Hammer of the Scots is a game of the

Scottish Wars of Independence. One player

plays the Scots, the other, the English. The

object is to control a majority of nobles

when a game ends.

There are two scenarios, Braveheart

(1297–1305) and The Bruce (1306–1314).

Each can be played as a separate game.

There is also a campaign game that

extends over both periods.


The game is played in a series of years

starting with either 1297 or 1306. Within

each year are 1-5 Game Turns. Each Game

Turn has three (3) phases, played in the

sequence given.

[1] Card Phase (3.0)

Both players start every year with five

(5) cards. They each play one (1) card

face-down. The cards are then revealed

and the higher card becomes Player 1 (first

move). Ties go to the English player.

[2] Move Phase (4.0)

Move Cards allow 1-3 Group Moves.

All friendly blocks in one area are a Group

(except Norse, 4.7). Depending on Move

Rate, blocks may move 2 or 3 areas per

Move Phase, but must stop upon crossing

a red border or upon entering an enemy-

occupied area. Player 1 completes all

movement, then Player 2 moves.

[3] Battle Phase (5.0)

Battles occur when enemy blocks are

located in the same area. They are fought

one by one in a sequence determined by

Player 1.

After all battles are fought, repeat steps

[1] to [3] until the Year ends.


After each year ends, a Winter Turn is

played where nobles return home (perhaps

to switch sides) and blocks in excess of

Castle Limits (1.2) disband. Then players

receive Replacements. Shuffle the entire

deck and deal 5 new cards to each player.


The mapboard depicts Scotland and

northern England. The English player sits

at the southern edge of the mapboard, the

Scottish player at the northern edge.


The map is divided into areas to

govern the location and movement of

blocks. These areas are divided by green

or red borders which restrict movement

(see 4.3). Where there is no border - for

instance, between Carrick and Argyll, or

between Lothian and Fife - then blocks

cannot move between those areas.


Areas have a Castle Limit of 0-3.

Castle Limits reflect the economic value

of an area, more than the strength of a

particular castle. Some of the areas shown

actually contained a dozen or more castles.

Castle Limits define how many blocks can

remain in an area over the winter and also

equal the annual value of replacement

steps in the area.


Three areas (Strathspey, Lennox, and

Fife) contain a cathedral. The Scottish

church, with strong Celtic influences,

staunchly supported the rebellion. A

cathedral adds [+1] to the Castle Limit for

the Scots, but has no value to the English.

For example, Fife is worth [3] to the Scots,

but only [2] to the English. The Scots

King may move to a Friendly or Neutral

cathedral during the Winter Turn.


The home areas for all fourteen (14)

Scottish nobles are indicated on the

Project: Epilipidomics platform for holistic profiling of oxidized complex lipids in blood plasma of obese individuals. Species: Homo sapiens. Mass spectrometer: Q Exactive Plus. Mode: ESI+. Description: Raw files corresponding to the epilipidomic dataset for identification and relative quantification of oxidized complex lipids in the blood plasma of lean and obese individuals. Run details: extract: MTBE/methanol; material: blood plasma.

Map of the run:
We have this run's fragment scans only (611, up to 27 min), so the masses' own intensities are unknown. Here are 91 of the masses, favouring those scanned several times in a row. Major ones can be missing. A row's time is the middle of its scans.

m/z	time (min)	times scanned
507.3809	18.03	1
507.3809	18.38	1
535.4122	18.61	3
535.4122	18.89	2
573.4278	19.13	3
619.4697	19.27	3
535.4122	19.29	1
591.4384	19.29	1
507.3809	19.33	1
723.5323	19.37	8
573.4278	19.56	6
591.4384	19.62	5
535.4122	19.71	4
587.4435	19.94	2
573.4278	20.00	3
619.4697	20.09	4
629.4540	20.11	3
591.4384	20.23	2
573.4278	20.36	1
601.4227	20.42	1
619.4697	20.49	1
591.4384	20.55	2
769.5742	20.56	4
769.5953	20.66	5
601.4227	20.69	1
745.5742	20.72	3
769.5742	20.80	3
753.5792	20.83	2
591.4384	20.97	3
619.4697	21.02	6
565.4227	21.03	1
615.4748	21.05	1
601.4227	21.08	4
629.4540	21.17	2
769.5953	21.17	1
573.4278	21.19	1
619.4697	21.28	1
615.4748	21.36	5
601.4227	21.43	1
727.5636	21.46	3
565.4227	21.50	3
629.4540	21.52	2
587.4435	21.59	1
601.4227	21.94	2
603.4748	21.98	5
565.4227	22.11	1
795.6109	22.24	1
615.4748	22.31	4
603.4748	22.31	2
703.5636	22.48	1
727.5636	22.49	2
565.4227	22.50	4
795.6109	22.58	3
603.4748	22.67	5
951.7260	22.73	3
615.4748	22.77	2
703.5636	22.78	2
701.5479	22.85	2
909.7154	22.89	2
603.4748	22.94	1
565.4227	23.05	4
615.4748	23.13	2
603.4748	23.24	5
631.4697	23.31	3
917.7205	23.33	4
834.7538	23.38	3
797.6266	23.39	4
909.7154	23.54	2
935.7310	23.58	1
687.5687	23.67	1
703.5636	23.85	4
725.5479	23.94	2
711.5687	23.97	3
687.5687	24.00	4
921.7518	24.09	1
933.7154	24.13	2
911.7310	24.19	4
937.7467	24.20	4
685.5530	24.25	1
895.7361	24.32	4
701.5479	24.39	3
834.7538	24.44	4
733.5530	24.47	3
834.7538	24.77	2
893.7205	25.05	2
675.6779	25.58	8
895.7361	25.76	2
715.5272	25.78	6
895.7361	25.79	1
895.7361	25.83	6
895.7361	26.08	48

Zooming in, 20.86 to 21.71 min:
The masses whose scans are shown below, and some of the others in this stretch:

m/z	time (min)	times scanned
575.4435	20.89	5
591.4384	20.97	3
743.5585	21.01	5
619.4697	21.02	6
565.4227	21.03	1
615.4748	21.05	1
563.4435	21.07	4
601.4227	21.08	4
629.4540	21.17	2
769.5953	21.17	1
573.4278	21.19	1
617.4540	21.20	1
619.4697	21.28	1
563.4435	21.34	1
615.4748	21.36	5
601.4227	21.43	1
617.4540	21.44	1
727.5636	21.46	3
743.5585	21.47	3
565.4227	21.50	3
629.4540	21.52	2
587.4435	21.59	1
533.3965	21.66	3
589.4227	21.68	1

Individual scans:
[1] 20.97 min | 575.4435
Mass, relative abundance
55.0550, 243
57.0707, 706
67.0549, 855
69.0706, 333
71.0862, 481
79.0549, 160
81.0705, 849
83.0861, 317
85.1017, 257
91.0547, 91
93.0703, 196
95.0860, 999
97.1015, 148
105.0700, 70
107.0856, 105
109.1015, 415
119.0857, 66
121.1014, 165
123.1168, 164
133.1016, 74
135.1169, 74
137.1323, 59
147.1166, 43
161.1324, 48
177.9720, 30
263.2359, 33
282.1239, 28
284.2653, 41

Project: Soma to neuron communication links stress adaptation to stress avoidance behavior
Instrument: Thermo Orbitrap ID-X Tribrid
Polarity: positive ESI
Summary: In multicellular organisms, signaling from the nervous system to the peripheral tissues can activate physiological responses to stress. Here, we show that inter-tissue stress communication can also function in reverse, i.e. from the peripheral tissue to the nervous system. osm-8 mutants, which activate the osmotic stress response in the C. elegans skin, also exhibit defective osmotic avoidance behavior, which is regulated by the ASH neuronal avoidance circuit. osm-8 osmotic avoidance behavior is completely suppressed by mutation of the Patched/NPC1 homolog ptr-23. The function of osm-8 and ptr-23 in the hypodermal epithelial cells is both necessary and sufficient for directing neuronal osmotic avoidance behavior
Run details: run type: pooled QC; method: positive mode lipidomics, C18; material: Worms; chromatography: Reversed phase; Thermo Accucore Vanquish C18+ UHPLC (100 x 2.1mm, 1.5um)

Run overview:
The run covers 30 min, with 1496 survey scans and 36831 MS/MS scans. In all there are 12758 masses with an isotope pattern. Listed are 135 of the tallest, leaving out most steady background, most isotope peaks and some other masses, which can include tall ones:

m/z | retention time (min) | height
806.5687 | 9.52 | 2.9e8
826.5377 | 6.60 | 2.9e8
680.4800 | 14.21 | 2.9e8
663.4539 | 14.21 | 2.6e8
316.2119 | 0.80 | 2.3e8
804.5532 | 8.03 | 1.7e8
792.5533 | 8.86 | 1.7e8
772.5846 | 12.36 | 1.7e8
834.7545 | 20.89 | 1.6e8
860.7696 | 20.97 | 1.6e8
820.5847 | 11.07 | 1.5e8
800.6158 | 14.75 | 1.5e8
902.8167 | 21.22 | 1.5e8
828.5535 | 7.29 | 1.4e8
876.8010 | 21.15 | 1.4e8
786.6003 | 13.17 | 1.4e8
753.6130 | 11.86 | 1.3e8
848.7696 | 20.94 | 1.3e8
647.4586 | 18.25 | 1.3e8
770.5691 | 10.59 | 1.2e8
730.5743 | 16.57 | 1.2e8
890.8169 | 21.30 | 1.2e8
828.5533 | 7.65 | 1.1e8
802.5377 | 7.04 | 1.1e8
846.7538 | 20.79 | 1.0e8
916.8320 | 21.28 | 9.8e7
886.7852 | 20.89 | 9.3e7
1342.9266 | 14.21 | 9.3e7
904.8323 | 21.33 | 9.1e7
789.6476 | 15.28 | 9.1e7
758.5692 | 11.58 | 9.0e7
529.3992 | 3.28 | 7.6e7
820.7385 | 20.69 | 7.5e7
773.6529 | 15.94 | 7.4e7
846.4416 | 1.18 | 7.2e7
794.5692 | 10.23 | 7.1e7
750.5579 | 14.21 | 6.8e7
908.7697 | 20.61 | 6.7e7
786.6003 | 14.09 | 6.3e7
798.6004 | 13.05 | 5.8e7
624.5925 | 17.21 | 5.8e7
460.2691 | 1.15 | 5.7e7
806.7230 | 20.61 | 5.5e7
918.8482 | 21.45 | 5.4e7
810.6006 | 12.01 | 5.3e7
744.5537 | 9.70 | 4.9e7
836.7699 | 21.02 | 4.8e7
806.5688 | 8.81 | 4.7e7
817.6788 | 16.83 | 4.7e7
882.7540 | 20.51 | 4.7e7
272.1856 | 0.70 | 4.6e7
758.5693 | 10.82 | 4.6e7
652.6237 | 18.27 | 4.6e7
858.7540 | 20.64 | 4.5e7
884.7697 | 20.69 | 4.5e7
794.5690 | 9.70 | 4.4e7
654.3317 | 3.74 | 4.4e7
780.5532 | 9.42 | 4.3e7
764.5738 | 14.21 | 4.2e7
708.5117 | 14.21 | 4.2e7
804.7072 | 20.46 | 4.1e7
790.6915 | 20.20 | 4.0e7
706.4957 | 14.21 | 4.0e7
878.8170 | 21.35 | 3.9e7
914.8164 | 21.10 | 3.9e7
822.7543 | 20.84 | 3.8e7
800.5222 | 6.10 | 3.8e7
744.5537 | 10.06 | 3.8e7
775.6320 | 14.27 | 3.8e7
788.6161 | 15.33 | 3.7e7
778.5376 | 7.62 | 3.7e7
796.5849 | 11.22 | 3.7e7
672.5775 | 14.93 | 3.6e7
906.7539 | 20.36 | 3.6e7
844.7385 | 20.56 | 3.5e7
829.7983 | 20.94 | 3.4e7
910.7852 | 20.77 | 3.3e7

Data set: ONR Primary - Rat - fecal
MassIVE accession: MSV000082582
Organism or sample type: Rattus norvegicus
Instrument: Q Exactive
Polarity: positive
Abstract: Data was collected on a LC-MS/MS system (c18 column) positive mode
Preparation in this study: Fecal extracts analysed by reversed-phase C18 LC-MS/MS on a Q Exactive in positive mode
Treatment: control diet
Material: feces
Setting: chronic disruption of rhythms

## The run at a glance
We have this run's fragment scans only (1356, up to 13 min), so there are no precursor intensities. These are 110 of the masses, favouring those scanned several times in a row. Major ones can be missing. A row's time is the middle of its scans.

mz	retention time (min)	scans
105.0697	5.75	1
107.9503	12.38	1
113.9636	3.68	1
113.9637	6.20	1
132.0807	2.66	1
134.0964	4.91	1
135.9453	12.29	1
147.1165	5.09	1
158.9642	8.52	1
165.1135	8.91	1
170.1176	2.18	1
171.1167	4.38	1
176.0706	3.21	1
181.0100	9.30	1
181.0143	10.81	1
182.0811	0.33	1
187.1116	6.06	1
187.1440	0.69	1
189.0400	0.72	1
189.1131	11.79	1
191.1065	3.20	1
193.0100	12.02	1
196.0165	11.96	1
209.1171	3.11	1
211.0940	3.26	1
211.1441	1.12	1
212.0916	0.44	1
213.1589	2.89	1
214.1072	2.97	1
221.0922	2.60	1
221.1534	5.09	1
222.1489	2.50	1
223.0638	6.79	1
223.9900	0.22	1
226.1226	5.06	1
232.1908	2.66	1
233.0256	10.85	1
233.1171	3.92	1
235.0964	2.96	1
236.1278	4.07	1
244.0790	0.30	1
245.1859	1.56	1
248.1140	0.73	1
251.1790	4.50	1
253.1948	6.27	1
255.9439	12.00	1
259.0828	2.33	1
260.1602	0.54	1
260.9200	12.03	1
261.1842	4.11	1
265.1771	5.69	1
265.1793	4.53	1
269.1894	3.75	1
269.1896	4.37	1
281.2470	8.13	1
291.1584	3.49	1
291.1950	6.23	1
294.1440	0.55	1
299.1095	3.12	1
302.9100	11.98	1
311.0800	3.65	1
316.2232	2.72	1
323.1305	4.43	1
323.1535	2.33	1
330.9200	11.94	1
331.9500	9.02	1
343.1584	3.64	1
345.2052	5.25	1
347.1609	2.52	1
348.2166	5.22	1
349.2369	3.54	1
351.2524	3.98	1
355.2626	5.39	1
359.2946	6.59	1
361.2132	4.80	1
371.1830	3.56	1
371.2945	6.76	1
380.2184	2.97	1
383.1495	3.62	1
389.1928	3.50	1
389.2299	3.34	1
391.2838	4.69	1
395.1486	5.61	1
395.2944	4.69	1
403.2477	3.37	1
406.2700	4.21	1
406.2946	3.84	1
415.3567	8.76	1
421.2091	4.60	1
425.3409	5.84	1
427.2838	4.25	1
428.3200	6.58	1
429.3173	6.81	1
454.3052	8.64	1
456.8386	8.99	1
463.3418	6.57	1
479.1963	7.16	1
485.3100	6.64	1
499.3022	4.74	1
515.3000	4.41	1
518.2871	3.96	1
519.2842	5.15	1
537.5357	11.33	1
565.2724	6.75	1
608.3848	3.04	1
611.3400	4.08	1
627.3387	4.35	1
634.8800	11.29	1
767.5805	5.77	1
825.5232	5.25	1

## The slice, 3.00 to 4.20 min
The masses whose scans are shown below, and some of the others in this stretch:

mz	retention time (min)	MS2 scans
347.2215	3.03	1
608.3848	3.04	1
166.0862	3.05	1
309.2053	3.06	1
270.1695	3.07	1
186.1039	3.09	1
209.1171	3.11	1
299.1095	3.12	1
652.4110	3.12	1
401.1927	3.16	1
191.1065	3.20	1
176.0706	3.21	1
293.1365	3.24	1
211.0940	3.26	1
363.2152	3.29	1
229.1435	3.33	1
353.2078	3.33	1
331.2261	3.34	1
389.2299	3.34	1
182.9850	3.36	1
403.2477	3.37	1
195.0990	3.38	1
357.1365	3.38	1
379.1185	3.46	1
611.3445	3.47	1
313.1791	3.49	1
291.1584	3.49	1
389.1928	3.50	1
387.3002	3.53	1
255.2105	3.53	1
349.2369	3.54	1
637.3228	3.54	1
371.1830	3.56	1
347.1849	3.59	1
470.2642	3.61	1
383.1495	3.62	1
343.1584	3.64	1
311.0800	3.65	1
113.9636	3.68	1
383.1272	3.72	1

map by their heraldic shields. Hence, the

heraldry on the Buchan block matches the

heraldry on the Buchan area.

Nobles have a combat advantage

(B2=B3) when they defend their home

areas. The bonus applies even if they

arrive as reserves or defect during battle.

Nobles do not have a combat advantage

while they are attacking their Home Area.

Bruce and Comyn have two Home

Areas. Bruce has Annan and Carrick.

Comyn has Badenoch and Lochaber. Both

Home Areas offer the same defensive

advantage. Also see 7.12.

Rulebook Organization

This rulebook is formatted so that the sidebar

(this column) contains definitions, examples,

suggestions, optional rules, clarifications, and

historical commentary to help you understand

and enjoy this game.


Surprise is an exciting aspect of Hammer of

the Scots. Except when fighting a battle, active

blocks stand upright facing the owner. This

promotes bluff and innovative strategies

because players are uncertain of the strength or

identity of an enemy block.

Hammer of the Scots

Edward I directed that his tomb in Westminster

Abbey be inscribed with the epitaph Scottorurm

Malleus - “Hammer of the Scots.” Edward certainly

intended to hammer the Scots into submission, but

his blows served instead to forge a proud nation.

How the War Started

The Scottish Wars of Independence were actually

triggered by events in Europe. In 1294, France

managed through duplicity to seize control of the

Duchy of Gascony, a major province nominally

a part of France but retained by Edward I. War

ensued, and the Scottish nobles, chafing under the

humiliating rule of Edward I through his puppet

- King John Balliol of Scotland - eagerly agreed to

make common cause with the French.

Edward I, caught off guard by this uncharacteristic

display of Scottish defiance, delayed his invasion

of Flanders and moved to settle the rebellion north

of the Tweed. But King Philip failed to live up

to his side of the agreement - which called for an

invasion of England should Edward move against